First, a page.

Beyond Wall St., Losses Spill Over
Long Regarded as Safe, Money-Market Funds Are Pulled Into Peril
Thursday, September 18, 2008; Page D01
The cascading losses on Wall Street increasingly threaten the safety of investments in money-market mutual funds, which have long enjoyed a reputation for being almost as safe as bank accounts.
Money-market funds aim to invest in low-risk debt issued by the government and healthy corporations, allowing the funds to pay investors a marginally higher interest rate than an average savings account.
But as financial companies move from apparently healthy to definitely dead at ever-increasing speed, some money-market funds have been caught holding investments that are suddenly worthless.
The bankruptcy filing of investment bank Lehman Brothers, announced Monday, was the latest blow, forcing some fund managers to choose among covering losses with their own money, preserving the illusion of safety, or imposing the losses on their investors.
On Tuesday, for the second time in the 37 years since money-market funds were introduced, a fund manager chose to impose a 3 percent loss on its investors, a decision known in the industry as "breaking the buck." Roughly 20 fund managers this year have chosen to cover losses, the greatest concentration of interventions since the early 1990s.
"Consumers should certainly be paying attention," said Peter Crane, president of Crane Data, which tracks the industry.
The industry has tried to soothe investors. Most of the large funds' managers have issued statements affirming their willingness to cover losses. Several said they had done so this week. Wachovia covered $494 million in losses at three of its Evergreen funds. Northwestern Mutual Life Insurance covered $478 million in losses at two of its Russell funds.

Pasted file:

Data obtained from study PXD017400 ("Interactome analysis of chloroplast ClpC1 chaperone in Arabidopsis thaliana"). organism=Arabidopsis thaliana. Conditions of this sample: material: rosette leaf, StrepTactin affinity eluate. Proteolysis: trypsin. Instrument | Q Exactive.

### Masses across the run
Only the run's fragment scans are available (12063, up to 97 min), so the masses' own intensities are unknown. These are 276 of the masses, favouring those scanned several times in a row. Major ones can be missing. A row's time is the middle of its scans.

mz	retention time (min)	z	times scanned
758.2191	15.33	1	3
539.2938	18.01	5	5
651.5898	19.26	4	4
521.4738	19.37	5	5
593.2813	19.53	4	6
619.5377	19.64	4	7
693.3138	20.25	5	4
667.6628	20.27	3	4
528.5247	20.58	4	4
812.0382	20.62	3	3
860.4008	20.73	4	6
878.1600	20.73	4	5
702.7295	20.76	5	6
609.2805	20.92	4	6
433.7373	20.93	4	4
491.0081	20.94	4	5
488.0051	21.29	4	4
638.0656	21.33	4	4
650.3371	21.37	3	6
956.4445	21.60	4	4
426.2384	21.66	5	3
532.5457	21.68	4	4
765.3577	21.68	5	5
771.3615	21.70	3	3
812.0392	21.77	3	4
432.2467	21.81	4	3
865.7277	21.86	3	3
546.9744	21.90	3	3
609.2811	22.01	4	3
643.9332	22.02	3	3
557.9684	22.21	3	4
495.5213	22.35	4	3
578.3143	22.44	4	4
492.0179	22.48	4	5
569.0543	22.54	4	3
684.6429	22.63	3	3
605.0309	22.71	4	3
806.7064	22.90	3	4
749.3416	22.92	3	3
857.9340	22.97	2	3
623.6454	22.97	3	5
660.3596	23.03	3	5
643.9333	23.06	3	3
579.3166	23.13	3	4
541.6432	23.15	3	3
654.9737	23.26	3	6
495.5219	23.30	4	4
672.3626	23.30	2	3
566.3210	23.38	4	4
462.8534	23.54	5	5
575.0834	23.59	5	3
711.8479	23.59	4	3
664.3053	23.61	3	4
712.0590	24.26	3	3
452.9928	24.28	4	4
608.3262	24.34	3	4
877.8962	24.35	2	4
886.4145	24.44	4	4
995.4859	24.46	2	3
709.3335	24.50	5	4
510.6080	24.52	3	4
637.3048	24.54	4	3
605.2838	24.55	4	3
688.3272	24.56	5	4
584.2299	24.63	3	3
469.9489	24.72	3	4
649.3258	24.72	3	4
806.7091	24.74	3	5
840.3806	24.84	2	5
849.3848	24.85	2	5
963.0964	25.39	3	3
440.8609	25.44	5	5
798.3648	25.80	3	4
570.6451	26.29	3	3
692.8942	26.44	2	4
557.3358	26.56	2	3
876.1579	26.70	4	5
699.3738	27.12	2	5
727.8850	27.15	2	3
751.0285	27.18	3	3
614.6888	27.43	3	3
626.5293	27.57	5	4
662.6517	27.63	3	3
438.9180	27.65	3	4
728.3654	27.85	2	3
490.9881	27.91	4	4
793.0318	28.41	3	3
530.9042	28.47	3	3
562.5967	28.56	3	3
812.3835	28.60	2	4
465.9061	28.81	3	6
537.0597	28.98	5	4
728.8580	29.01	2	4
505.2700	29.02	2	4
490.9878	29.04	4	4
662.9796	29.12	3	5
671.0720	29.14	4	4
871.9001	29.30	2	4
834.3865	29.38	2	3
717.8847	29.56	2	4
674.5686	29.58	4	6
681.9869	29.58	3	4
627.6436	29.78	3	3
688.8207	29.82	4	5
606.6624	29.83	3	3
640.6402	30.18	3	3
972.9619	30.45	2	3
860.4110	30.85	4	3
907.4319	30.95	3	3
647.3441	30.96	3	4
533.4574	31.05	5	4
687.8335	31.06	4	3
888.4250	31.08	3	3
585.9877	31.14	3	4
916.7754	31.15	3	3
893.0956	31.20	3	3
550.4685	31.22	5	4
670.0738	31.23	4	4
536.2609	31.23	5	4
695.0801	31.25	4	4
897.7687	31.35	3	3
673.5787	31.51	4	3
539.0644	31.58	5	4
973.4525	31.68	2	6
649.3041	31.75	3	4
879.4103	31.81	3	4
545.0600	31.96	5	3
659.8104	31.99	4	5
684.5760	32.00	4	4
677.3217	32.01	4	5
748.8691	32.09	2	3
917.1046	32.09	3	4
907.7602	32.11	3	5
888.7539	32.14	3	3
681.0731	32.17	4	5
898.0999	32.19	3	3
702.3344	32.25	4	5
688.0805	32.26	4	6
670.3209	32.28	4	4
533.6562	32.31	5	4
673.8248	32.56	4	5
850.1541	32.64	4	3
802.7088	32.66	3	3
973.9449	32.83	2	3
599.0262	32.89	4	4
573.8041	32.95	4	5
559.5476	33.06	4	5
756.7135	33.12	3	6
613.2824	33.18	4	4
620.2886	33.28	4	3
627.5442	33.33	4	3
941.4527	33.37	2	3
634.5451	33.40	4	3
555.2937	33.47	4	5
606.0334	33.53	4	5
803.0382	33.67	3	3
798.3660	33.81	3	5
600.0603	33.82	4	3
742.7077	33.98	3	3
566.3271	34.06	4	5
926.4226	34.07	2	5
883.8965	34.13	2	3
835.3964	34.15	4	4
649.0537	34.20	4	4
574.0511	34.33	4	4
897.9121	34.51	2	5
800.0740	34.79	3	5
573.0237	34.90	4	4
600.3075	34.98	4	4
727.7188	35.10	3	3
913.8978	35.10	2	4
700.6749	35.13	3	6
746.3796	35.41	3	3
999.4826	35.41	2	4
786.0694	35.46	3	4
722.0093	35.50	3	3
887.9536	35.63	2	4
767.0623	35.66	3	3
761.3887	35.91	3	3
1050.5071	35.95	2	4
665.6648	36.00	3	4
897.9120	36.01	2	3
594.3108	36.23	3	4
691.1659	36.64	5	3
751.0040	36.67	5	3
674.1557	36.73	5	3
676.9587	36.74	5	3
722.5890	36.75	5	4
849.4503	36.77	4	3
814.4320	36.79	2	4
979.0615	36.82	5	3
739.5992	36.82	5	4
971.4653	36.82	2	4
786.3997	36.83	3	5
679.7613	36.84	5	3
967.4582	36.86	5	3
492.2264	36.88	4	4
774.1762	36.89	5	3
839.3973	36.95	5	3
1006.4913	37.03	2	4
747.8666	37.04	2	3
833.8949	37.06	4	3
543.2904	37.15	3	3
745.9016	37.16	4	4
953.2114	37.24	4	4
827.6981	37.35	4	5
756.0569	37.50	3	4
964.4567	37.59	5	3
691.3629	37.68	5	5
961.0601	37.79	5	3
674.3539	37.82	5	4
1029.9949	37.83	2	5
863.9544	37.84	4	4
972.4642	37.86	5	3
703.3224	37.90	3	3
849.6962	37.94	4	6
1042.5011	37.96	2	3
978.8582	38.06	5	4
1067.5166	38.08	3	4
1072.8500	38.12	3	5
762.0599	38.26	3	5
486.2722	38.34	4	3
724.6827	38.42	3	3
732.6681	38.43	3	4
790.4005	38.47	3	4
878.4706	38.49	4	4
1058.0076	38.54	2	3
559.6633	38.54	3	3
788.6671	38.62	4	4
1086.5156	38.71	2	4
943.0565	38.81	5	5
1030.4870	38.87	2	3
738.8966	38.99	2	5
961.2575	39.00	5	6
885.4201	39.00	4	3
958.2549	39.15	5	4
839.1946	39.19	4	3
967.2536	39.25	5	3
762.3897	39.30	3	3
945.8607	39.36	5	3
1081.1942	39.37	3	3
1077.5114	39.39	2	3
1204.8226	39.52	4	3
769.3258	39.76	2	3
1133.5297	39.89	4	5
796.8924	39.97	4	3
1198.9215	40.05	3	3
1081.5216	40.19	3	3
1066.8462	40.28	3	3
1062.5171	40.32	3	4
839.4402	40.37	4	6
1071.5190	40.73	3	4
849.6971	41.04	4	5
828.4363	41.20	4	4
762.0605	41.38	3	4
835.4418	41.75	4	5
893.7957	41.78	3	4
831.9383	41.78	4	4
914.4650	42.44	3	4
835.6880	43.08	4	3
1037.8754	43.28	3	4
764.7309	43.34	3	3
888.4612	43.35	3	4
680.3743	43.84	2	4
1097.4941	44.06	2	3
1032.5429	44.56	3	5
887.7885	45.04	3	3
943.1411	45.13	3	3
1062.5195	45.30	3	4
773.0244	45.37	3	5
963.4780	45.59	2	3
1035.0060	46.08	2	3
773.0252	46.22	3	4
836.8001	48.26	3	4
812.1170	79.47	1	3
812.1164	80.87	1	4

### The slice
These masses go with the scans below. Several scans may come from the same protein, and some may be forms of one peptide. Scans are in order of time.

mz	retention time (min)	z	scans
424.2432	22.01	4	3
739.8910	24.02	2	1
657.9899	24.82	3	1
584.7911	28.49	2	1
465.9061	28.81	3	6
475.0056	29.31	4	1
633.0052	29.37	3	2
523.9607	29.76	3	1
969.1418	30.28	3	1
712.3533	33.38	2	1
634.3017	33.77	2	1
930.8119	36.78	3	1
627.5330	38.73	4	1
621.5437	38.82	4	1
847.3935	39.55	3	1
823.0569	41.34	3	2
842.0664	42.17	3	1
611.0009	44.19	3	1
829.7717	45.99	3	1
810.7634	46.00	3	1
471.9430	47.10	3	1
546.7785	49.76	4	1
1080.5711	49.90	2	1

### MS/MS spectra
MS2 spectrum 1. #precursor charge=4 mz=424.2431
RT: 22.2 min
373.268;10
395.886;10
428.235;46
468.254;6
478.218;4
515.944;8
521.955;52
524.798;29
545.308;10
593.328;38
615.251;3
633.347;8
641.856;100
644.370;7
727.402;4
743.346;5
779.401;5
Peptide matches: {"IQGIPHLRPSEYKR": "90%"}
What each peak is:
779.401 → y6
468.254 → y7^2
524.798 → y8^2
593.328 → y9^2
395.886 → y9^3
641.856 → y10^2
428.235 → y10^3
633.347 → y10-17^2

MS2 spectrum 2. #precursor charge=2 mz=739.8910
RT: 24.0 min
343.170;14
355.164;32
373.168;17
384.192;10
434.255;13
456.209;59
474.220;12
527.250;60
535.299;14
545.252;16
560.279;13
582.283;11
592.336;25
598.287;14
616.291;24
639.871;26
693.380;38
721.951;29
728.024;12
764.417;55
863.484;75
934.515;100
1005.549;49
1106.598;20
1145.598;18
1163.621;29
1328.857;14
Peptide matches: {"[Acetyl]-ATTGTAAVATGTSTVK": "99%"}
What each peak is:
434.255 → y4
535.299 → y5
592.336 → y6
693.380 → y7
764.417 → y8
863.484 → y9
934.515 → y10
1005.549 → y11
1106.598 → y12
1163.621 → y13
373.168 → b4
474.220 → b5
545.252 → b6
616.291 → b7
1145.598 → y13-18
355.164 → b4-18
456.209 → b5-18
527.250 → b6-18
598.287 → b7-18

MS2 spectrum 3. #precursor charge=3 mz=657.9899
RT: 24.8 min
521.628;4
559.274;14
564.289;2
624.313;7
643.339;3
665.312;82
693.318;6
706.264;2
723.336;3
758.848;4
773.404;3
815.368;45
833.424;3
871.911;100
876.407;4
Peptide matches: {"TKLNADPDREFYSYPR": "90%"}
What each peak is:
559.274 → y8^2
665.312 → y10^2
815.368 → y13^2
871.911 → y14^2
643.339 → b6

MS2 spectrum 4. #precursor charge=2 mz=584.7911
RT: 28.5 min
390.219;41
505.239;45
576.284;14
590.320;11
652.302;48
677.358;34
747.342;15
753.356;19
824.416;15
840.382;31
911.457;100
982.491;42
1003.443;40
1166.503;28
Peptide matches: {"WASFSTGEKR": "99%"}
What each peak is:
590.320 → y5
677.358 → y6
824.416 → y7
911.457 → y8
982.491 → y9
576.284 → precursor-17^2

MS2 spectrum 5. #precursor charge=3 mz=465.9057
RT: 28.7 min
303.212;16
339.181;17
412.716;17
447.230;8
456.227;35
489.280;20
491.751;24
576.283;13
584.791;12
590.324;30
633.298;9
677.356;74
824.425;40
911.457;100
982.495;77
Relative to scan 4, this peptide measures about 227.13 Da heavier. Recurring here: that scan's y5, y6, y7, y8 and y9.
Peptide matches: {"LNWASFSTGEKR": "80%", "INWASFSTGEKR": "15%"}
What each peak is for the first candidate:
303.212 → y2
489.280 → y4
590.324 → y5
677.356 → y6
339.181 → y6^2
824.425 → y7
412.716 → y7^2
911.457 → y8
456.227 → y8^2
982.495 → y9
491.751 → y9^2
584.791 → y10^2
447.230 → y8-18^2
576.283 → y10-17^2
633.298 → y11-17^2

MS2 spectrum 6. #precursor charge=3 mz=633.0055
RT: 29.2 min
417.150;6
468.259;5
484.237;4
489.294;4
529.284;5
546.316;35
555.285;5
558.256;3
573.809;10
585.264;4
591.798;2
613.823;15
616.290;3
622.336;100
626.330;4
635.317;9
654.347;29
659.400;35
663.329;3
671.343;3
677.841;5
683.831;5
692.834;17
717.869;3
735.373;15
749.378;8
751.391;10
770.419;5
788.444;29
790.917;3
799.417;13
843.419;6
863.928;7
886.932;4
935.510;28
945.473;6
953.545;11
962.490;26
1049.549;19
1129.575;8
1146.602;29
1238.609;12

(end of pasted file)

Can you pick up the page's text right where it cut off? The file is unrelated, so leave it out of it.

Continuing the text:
Fidelity Investments, among the largest managers of money-market funds, issued a statement that read in part, "We can state unequivocally that Fidelity's money-market funds and accounts continue to provide security and safety for our customers' cash investments."
But investors appear to be fleeing the funds, particularly those that invest in corporate securities. Market analysts said the price of Treasury notes rose sharply yesterday, in part because of increased demand from investors seeking safe investments.
Money-market funds are carefully designed to mimic bank accounts. Customers can write checks. And the share price is held constant at $1, allowing gains to be reported as "interest" in the form of new shares. Money-market funds are distinct from money-market deposit accounts, which are offered by banks and can be insured by the government.
The fund that broke the buck, the Reserve Primary Fund, is owned by the company that invented the money-market fund. Reserve Management opened its first fund to investors in 1971. The company has since been surpassed by larger rivals, but its Primary Fund held investments of about $62 billion as of Friday.
The safest investments in America are short-term notes from the Treasury or government-insured bank accounts. The basic idea of a money-market fund was to offer investors the returns on Treasury notes with the convenience of a bank account.